Thank God He has taught me over the years to trust Him both in good and difficult times.  I have been able to find meaningful work. I live in Louisville, a town I love, and I have good friends. It’s an honor to  be  part of the South community.  Jesus has turned my anxious and scrappy approach to life into resourcefulness and trust, and He has provided for all my needs. With Jesus I can work and rest knowing that He keeps watch and is able to guide and protect.  Thank you, Jesus. 

“Turn Around” by Matt Maher just popped up in my playlist. What a perfect song for this devotional! I hope you get a minute to listen to it.

Work in Progress!2024-01-18T10:09:14-07:00

Take a Seat

by Bruce Hanson


“Come to me, all you who are weary and burdened, and I will give you rest. Take my yoke upon you and learn from me, for I am gentle and humble in heart, and you will find rest for your souls. For my yoke is easy and my burden is light.” Matthew 11:28-30


I am a member of a group I wish I wasn’t qualified to be a part of, The OGC (Old Guys Club). That isn’t our official name but an appropriate one for the geezers like me who attend the Men’s Bible Study on Wednesday at church (ages 60-90+). When you are younger, one often pines for a vacation, an opportunity to rest and recharge. But when you are old like me, you have way more down time than is desirable — way too much!! Nonetheless, having extra time doesn’t equate with rest — much needed rest.

When I was a brand new Christian — half a century ago – I read a book by Watchman Nee called Sit, Walk, Stand. “Sit” is the place we start as Christians.  Sitting means trusting.  It mightily impacted me ever since.  In the passage above, Jesus offers us a rest that we all are desperate for. Trouble is, I think most of us only almost sit down. We are close, perched two inches above the seat. But the chair doesn’t actually work unless we allow it to support our weight. Not only that, but it wreaks havoc on our backs to almost sit. Ouch!!

As an oldie, I am unfortunately all too aware of how many times I have ALMOST trusted God. I thought and said the right things. But I didn’t TRULY trust Him.  I hadn’t rested in Him. I meant to, but I always stopped short — too many ‘Buts’ and ‘What Ifs’.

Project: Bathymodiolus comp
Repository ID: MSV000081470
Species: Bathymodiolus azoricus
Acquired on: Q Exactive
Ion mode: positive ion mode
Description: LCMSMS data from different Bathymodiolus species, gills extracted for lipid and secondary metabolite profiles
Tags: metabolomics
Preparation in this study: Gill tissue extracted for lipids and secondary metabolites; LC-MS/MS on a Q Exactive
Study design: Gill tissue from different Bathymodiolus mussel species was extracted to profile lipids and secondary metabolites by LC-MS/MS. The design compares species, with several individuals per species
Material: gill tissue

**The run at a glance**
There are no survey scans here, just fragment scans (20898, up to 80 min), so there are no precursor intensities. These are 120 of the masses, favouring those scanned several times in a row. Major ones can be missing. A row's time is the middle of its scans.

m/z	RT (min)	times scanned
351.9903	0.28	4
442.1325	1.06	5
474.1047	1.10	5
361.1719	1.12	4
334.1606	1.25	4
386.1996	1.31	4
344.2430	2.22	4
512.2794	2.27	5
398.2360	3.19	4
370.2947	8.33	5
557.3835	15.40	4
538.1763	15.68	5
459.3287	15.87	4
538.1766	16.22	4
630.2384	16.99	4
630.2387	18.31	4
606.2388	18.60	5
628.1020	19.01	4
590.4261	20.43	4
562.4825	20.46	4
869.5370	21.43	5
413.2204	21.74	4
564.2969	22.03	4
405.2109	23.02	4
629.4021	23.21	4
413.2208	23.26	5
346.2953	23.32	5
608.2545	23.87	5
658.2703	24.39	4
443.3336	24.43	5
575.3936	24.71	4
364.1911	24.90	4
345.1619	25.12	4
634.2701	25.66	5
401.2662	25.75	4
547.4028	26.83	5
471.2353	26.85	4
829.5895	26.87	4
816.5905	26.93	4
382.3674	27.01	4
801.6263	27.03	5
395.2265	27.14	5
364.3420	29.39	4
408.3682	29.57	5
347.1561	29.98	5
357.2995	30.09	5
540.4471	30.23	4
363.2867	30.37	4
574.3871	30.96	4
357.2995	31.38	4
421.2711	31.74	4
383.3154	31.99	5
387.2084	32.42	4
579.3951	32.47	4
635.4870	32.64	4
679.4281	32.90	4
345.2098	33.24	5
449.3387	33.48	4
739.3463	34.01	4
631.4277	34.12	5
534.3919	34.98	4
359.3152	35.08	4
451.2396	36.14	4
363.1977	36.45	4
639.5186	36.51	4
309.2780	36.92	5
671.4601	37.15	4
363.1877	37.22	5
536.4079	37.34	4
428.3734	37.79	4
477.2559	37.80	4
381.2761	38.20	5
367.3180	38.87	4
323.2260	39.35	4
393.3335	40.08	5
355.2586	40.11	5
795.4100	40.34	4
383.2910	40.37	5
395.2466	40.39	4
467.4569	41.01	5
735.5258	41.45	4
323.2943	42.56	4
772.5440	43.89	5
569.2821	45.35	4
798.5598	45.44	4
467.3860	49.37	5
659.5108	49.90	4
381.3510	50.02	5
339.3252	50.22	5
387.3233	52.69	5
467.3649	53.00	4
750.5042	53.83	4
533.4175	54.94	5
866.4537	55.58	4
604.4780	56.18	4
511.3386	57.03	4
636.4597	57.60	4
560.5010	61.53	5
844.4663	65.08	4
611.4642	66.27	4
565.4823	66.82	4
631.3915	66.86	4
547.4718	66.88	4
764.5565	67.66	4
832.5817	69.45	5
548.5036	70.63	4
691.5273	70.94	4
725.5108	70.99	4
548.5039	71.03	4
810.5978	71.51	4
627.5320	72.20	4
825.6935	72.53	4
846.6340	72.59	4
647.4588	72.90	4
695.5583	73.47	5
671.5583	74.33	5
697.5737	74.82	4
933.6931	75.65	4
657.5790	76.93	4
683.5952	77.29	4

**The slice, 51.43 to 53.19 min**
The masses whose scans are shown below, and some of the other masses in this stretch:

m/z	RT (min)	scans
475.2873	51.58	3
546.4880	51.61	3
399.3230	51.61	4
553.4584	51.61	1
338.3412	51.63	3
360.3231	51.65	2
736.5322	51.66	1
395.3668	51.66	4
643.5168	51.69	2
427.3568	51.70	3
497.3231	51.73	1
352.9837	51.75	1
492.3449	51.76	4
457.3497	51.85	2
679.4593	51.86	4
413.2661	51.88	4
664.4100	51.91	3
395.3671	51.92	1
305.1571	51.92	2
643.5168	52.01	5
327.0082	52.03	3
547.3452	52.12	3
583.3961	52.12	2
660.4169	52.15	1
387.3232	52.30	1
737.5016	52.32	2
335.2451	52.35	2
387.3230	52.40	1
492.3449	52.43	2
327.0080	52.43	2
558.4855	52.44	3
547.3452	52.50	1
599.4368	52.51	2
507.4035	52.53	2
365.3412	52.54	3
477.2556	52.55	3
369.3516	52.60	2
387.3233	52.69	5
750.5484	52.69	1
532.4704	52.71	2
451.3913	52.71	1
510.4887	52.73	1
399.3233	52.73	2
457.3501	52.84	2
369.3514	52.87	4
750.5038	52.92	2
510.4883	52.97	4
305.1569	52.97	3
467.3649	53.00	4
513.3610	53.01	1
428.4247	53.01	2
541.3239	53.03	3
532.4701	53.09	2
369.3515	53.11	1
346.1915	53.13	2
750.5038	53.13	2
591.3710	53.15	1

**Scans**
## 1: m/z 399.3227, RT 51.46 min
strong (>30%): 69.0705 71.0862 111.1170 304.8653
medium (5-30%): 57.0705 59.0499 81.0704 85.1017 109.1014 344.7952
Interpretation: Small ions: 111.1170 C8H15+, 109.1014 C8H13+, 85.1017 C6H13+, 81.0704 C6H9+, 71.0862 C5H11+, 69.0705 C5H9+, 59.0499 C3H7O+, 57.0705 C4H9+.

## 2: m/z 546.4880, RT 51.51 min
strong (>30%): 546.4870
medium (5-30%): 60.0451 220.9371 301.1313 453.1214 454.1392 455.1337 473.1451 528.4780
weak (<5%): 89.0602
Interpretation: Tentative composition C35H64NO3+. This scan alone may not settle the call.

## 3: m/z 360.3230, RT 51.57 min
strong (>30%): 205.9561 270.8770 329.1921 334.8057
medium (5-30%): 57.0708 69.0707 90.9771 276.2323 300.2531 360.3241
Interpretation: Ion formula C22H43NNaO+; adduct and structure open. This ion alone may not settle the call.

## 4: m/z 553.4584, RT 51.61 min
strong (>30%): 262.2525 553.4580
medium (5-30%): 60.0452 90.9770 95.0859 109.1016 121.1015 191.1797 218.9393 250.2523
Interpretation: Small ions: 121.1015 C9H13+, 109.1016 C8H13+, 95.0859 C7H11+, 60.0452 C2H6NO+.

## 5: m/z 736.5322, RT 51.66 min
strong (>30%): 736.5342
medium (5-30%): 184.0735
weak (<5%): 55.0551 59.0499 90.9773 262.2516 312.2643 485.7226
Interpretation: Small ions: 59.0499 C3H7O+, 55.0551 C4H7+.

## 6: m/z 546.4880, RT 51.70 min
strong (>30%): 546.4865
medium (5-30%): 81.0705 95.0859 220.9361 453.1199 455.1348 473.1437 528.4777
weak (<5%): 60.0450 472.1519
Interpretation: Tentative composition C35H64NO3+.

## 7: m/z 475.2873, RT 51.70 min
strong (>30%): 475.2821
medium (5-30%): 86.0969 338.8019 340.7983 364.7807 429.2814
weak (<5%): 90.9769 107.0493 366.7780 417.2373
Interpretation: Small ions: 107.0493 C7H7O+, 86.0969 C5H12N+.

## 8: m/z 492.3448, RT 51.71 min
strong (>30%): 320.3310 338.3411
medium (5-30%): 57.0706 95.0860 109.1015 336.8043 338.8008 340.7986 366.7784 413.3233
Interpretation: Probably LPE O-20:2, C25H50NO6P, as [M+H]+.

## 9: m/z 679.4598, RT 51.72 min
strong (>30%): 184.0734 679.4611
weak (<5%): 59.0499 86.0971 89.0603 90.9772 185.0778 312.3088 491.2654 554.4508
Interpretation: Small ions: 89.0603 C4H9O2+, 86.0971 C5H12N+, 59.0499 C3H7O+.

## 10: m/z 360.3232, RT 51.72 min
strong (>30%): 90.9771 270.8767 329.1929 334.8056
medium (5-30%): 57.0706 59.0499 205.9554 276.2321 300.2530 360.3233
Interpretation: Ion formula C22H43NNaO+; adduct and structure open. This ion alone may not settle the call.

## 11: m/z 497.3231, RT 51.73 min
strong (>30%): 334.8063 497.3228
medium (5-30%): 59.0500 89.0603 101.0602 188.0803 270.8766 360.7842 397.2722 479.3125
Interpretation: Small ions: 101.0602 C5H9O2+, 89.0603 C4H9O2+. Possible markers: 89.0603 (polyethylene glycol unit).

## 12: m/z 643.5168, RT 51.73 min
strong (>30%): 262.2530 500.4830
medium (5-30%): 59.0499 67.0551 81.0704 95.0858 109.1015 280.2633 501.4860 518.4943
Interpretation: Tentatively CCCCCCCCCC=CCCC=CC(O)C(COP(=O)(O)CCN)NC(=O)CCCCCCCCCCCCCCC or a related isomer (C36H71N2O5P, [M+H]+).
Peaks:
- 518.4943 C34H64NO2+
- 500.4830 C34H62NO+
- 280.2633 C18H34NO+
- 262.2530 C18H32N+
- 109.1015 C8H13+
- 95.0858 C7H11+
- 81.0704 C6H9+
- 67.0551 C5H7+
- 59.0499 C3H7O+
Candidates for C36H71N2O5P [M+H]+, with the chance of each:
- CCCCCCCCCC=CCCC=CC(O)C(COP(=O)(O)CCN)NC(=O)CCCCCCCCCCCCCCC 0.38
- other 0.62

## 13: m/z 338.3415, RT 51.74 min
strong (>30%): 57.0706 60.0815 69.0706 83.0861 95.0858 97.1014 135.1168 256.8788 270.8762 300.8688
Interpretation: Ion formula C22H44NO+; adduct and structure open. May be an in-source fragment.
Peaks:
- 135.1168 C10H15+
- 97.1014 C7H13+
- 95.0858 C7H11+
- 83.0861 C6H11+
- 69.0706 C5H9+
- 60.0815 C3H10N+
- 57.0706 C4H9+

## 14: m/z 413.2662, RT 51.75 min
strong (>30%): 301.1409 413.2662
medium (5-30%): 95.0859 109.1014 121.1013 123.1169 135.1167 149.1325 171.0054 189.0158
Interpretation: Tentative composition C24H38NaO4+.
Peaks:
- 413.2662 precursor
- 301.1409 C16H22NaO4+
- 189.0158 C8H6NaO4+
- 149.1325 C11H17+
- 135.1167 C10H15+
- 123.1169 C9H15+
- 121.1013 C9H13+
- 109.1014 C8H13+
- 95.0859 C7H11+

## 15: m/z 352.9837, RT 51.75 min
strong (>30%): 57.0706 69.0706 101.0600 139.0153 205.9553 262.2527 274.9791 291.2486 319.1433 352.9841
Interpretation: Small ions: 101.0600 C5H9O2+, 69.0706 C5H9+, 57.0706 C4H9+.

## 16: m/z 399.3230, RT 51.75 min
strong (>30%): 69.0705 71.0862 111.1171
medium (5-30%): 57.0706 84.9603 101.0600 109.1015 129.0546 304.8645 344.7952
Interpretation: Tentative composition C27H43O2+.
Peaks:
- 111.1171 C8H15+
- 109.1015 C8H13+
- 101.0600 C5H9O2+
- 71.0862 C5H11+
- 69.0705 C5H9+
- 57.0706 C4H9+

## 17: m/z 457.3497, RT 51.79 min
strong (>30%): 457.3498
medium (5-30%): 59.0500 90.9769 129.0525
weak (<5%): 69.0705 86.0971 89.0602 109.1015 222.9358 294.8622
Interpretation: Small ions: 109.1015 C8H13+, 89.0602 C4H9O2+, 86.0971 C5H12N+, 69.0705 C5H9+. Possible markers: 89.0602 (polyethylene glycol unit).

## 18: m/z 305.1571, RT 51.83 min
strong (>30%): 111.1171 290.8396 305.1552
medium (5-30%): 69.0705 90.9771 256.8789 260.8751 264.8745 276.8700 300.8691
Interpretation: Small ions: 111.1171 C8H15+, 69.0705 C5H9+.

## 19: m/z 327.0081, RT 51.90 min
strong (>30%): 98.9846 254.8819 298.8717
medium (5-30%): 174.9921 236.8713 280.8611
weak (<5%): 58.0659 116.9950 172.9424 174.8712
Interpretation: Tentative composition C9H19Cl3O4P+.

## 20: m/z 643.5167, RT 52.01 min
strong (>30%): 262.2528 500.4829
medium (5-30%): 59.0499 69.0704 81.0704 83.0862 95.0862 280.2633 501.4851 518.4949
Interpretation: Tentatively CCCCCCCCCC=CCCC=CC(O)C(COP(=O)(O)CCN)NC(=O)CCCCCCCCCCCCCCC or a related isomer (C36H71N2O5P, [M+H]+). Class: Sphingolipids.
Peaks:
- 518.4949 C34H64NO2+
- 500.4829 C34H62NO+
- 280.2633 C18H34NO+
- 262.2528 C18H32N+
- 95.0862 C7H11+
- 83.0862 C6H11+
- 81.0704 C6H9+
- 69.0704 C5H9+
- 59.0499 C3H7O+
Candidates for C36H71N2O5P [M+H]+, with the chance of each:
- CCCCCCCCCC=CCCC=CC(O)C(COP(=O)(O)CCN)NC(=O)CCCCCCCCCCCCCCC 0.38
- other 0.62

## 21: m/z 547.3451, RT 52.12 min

It makes me think fondly of my departed mother. She worked hard all week, so she was more than deserving of a day of rest. But come Sunday, she just couldn’t sit down — maybe for thirty seconds, but then she was right back up. If you look at the wonderful offer God makes above, there is no asterisk. There isn’t anything we must do to validate the offer. No resumé is required. — Just This!!


Trust in the LORD with all thine heart;
and lean not unto thine own understanding.

In all thy ways acknowledge him,
and he shall direct thy path. Proverbs 3:5-6


Take a Seat. God has the best cushions!!


Note. To access scripture links that don’t appear in the email version, read the web version in your browser.

Take a Seat2024-01-18T09:38:05-07:00

Red Couch Theology Podcast

Sermon Conversations with Alex and Aaron

There’s only so much we can cover in a Sunday morning gathering!
Each week, you’re invited to tune into our podcast at 11 am on Thursdays – recorded (and sometimes prerecorded) for later, online viewing.

What can you expect? Pastors Alex, Aaron and the occasional guest, having a casual conversation diving deeper into ideas related to last Sunday’s teaching.

Ask questions about the sermon series,
MINDSET — Emotional Health & the Way of Jesus

“Penance Is Not an Option to Messiah’s Atonement” 

(See, Can You Ever “Live It Down”? )


Questions may be sent through


Blog sites:

Youtube:  https://www.youtube.com/playlist?list=PLCWnNSTN-6XA7oYy6TBfS0LAxqxPvxVjH

Apple Podcast:  https://podcasts.apple.com/us/podcast/guys-drinking-tea/id1616539767 


Red Couch Theology Podcast2024-01-14T23:09:04-07:00

Focus on the Now

by Aaron Bjorklund

And whatever you do, whether in word or deed, do it all in the name of the Lord Jesus, giving thanks to God the Father through him.
Colossians 3:17

Surrender is a gift. It’s not just a requirement for Christian living or the posture of those who have run out of options. No, surrender is always a gift because we were not designed to carry the weight of life. Part of the reason surrender is such a gift is that it frees us from the clutches of the past and the pull of the future. A surrendered soul is a soul that is present in the moment. 

Surrender often gets confused with doing nothing. Surrender is not passive. The Colossians text here shows us plenty of things to do in the present. When we wrestle too much with the past or try to control the future, we cease to surrender.

So I’ll say it again: surrender is a gift. It’s the gift of being where and when you are, while focusing on doing everything to God’s glory. We don’t need to control the outcomes, and we don’t need to let the past wear us down. We simply do the next right thing and surrender the rest. 

Note. To access scripture links that don’t appear in the email version, read the web version in your browser.

Focus on the Now2024-01-14T22:53:48-07:00

Forward March

by Bruce Hanson

Further, my brothers and sisters, rejoice in the Lord! It is no trouble for me to write the same things to you again, and it is a safeguard for you. Watch out for those dogs, those evildoers, those mutilators of the flesh. For it is we who are the circumcision, we who serve God by his Spirit, who boast in Christ Jesus, and who put no confidence in the flesh—though I myself have reasons for such confidence.